There's an old saying, “The cloud is just someone else's computer “, which is technically accurate but misses the point. “Someone else's computer” evokes an image of custom-built hardware run by a company that is specifically offering cloud services. They built their machines to specifically provide the services you need.
But we all know that's not true. As far back as 2016 ZDNet reminded us all that “the cloud” isn't someone's server, it's just rented space in a data center.
I've been playing around with the Pimoroni Keybow again. It's a nice little device that is delightfully simple to tinker with for far too long at any given time. Each key can be programmed to have specific lights and do hideously complex things, should you so desire. Macros are fun!
I've been thinking about the ways in which I relate to time, as a concept.
One view of time divides it up into goals and deadlines. It's like a race. Our goal is to cross each finish line, to complete our tasks, and reach a theoretical perfect state through this series of steps. We are at state X, we want to be at state X++, which will be “better”. An example of this is how we relate to work weeks: We work through the week, to Friday, where we get happy because we have a weekend! But then the weekend ends, because time doesn't stop. This is true of just about anything. There was a book I saw once, called After the Ecstasy, the Laundry that makes this point in it's title. I never actually got around to reading the book...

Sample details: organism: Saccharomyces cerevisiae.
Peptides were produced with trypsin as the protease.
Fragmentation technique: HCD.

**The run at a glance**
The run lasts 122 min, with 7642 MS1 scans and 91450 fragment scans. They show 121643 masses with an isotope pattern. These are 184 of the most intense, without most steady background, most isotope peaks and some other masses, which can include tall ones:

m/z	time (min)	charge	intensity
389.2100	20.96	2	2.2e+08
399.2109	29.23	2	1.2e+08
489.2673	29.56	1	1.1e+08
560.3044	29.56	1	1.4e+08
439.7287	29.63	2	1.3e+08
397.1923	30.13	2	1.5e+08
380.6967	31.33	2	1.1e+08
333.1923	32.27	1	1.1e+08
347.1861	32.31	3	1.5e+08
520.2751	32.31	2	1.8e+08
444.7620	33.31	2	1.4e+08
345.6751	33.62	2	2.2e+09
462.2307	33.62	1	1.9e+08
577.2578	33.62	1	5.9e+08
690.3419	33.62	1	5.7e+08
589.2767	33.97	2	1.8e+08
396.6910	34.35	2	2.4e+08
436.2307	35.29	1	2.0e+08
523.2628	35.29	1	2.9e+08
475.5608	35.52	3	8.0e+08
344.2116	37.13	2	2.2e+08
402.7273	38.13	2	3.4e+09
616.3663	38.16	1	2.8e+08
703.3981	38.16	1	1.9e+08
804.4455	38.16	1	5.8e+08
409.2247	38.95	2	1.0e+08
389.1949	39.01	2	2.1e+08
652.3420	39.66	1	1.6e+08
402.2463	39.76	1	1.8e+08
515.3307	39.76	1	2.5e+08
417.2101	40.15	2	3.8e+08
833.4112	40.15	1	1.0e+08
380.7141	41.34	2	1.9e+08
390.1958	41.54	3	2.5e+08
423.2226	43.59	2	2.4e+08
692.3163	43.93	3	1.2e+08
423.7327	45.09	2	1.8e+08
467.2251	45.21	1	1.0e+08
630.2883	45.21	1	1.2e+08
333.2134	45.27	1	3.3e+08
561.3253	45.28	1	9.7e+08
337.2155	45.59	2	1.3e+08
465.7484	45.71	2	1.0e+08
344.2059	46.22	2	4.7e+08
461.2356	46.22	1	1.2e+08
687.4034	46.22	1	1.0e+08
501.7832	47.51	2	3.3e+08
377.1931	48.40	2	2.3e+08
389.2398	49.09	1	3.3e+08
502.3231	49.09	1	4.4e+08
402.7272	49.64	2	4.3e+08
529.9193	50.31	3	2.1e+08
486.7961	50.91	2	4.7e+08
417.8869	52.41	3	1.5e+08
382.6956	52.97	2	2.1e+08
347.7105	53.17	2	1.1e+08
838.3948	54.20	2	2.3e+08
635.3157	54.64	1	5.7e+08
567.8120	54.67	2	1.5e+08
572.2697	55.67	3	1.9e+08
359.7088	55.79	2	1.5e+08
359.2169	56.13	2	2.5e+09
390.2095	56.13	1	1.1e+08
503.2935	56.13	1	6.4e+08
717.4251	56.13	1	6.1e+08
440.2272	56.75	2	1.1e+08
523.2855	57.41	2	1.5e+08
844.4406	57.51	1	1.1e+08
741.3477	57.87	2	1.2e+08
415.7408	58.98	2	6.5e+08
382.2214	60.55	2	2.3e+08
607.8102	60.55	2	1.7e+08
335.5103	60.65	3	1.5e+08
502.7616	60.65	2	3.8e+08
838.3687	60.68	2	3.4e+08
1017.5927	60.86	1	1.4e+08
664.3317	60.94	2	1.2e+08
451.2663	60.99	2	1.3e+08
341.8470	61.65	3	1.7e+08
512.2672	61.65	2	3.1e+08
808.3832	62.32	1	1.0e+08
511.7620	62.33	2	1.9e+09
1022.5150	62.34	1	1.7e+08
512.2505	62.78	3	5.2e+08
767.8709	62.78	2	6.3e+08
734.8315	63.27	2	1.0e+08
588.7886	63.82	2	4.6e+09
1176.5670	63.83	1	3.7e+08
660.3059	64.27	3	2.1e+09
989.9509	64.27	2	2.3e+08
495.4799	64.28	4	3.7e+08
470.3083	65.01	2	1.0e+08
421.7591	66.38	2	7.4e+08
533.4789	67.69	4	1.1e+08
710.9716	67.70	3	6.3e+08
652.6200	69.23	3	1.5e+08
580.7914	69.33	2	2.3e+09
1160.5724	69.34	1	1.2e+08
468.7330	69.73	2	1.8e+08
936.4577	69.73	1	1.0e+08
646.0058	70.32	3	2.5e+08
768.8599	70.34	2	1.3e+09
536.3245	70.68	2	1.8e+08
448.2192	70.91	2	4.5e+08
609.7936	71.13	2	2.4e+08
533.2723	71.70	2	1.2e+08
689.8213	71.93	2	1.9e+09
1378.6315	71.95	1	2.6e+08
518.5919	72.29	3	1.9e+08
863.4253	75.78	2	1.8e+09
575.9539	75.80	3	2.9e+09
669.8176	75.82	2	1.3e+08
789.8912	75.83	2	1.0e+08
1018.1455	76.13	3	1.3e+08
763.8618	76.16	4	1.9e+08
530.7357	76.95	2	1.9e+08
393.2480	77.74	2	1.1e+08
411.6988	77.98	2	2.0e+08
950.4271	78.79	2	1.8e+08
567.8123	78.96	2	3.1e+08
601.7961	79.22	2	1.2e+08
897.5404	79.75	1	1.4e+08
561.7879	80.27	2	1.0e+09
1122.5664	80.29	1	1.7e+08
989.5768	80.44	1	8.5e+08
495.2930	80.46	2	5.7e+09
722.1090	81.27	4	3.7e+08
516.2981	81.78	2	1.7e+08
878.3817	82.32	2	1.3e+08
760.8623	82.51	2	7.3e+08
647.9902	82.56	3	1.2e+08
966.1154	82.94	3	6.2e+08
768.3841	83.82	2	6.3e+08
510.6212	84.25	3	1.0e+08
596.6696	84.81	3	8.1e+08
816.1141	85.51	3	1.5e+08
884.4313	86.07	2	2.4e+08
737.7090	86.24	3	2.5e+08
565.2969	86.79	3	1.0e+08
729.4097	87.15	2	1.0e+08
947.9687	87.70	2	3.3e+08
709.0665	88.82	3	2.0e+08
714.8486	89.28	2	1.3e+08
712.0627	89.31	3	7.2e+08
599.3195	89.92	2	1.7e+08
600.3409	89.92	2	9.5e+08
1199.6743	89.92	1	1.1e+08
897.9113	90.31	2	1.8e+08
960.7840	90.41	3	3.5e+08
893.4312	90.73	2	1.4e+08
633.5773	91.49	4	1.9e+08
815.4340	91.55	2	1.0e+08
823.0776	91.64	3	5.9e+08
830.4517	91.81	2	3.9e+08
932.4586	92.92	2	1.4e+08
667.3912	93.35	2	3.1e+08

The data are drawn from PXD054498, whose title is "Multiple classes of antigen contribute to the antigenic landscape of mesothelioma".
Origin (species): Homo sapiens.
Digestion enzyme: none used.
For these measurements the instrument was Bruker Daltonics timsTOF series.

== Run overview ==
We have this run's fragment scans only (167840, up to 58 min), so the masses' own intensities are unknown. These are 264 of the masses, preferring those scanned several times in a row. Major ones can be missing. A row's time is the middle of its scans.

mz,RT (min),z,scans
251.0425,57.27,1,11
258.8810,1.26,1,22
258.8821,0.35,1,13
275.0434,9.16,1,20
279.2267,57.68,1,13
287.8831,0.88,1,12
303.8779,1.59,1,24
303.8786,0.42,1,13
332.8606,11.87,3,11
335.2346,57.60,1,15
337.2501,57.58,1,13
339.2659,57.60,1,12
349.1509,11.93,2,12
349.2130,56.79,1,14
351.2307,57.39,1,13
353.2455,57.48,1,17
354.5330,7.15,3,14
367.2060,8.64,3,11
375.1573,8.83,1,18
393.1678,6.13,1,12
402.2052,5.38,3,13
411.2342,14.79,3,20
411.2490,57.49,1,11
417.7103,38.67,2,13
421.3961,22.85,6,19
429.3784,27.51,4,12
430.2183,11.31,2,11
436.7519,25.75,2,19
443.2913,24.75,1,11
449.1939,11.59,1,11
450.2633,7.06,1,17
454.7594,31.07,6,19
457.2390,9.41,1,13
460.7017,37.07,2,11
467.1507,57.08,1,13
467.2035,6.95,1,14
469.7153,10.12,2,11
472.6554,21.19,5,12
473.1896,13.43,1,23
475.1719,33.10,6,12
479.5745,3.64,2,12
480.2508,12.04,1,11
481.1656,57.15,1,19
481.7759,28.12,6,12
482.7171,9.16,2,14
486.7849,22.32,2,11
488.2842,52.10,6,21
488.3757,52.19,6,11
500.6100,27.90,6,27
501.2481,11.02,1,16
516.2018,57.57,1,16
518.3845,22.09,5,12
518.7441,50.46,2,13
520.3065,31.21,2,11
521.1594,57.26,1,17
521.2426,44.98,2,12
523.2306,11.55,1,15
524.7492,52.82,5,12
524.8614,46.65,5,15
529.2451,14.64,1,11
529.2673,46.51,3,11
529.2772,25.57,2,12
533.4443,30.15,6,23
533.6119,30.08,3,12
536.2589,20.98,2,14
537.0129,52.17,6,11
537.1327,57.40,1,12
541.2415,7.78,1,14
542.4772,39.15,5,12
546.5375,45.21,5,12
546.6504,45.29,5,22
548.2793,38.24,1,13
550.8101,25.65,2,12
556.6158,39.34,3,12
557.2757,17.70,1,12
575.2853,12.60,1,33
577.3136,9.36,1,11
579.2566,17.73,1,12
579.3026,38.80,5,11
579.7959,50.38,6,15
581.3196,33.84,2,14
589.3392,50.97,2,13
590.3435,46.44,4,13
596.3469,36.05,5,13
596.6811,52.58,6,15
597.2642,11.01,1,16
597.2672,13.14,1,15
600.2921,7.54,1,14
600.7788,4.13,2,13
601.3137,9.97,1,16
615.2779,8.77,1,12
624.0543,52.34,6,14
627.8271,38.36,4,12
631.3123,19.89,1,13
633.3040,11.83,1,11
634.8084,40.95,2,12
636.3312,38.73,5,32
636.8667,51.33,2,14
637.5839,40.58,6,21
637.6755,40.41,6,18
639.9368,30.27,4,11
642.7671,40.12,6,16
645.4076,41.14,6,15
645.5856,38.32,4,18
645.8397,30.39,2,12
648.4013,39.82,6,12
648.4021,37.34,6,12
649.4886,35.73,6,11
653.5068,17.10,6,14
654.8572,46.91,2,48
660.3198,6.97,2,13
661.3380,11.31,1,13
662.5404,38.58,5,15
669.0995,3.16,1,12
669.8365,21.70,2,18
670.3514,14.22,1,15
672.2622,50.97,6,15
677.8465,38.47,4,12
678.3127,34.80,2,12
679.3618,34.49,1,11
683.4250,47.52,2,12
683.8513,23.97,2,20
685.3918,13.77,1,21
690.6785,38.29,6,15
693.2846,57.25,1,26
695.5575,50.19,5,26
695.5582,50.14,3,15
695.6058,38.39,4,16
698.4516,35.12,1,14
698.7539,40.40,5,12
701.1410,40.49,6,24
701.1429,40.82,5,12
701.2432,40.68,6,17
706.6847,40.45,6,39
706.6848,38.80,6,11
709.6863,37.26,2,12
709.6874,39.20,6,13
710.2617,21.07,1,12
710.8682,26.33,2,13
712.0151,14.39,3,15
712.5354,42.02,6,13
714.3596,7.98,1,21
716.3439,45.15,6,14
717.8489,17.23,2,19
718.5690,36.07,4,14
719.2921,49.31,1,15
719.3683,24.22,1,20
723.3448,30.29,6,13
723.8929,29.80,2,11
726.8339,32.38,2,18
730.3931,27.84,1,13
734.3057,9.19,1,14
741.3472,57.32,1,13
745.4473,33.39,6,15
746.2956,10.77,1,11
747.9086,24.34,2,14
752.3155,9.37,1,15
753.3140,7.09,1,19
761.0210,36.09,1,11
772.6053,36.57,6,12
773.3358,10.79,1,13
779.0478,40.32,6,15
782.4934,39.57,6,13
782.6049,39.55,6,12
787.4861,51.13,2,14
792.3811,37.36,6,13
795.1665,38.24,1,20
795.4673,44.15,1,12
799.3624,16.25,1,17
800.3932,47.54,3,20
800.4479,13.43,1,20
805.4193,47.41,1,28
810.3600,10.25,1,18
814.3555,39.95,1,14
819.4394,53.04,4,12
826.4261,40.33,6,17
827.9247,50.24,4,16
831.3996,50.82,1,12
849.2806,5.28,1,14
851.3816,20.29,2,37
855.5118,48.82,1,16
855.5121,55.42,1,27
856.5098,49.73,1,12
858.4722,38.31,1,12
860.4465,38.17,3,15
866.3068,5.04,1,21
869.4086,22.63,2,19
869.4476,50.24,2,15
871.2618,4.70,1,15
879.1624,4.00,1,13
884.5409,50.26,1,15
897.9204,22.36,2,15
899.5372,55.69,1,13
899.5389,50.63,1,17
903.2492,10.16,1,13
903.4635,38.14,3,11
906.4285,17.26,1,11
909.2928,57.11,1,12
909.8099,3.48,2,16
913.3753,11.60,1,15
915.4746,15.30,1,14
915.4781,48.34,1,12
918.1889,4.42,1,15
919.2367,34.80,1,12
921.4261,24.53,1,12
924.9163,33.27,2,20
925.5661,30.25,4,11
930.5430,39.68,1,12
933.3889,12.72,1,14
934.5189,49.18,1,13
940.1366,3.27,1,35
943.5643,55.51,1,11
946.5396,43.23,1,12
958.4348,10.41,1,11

Yes, it's one of their “kids” albums. But have you ever heard a “kids” album like this before? The songs are as complex and rich as any of their regular “grown up” fare, but with toned-down themes to be more palatable to younger groups of listeners.
The band Dinosaur Jr was active and well known during the years when I was in high school; more than that, they are right up my alley, musically. I've heard the name of the band more than once, but I never really knew anything about them. They've just been there.
There's a neurotic need (in me at any rate) to keep my mind occupied, even in those moments when I don't have a whole lot to do. Not that “constant distraction” is particularly healthy, of course. And when you're just looking for a time filler it's easy to surf the same few short (anti-)social media sites, or short-article sites over and over, perfecting the art of Doomscrolling .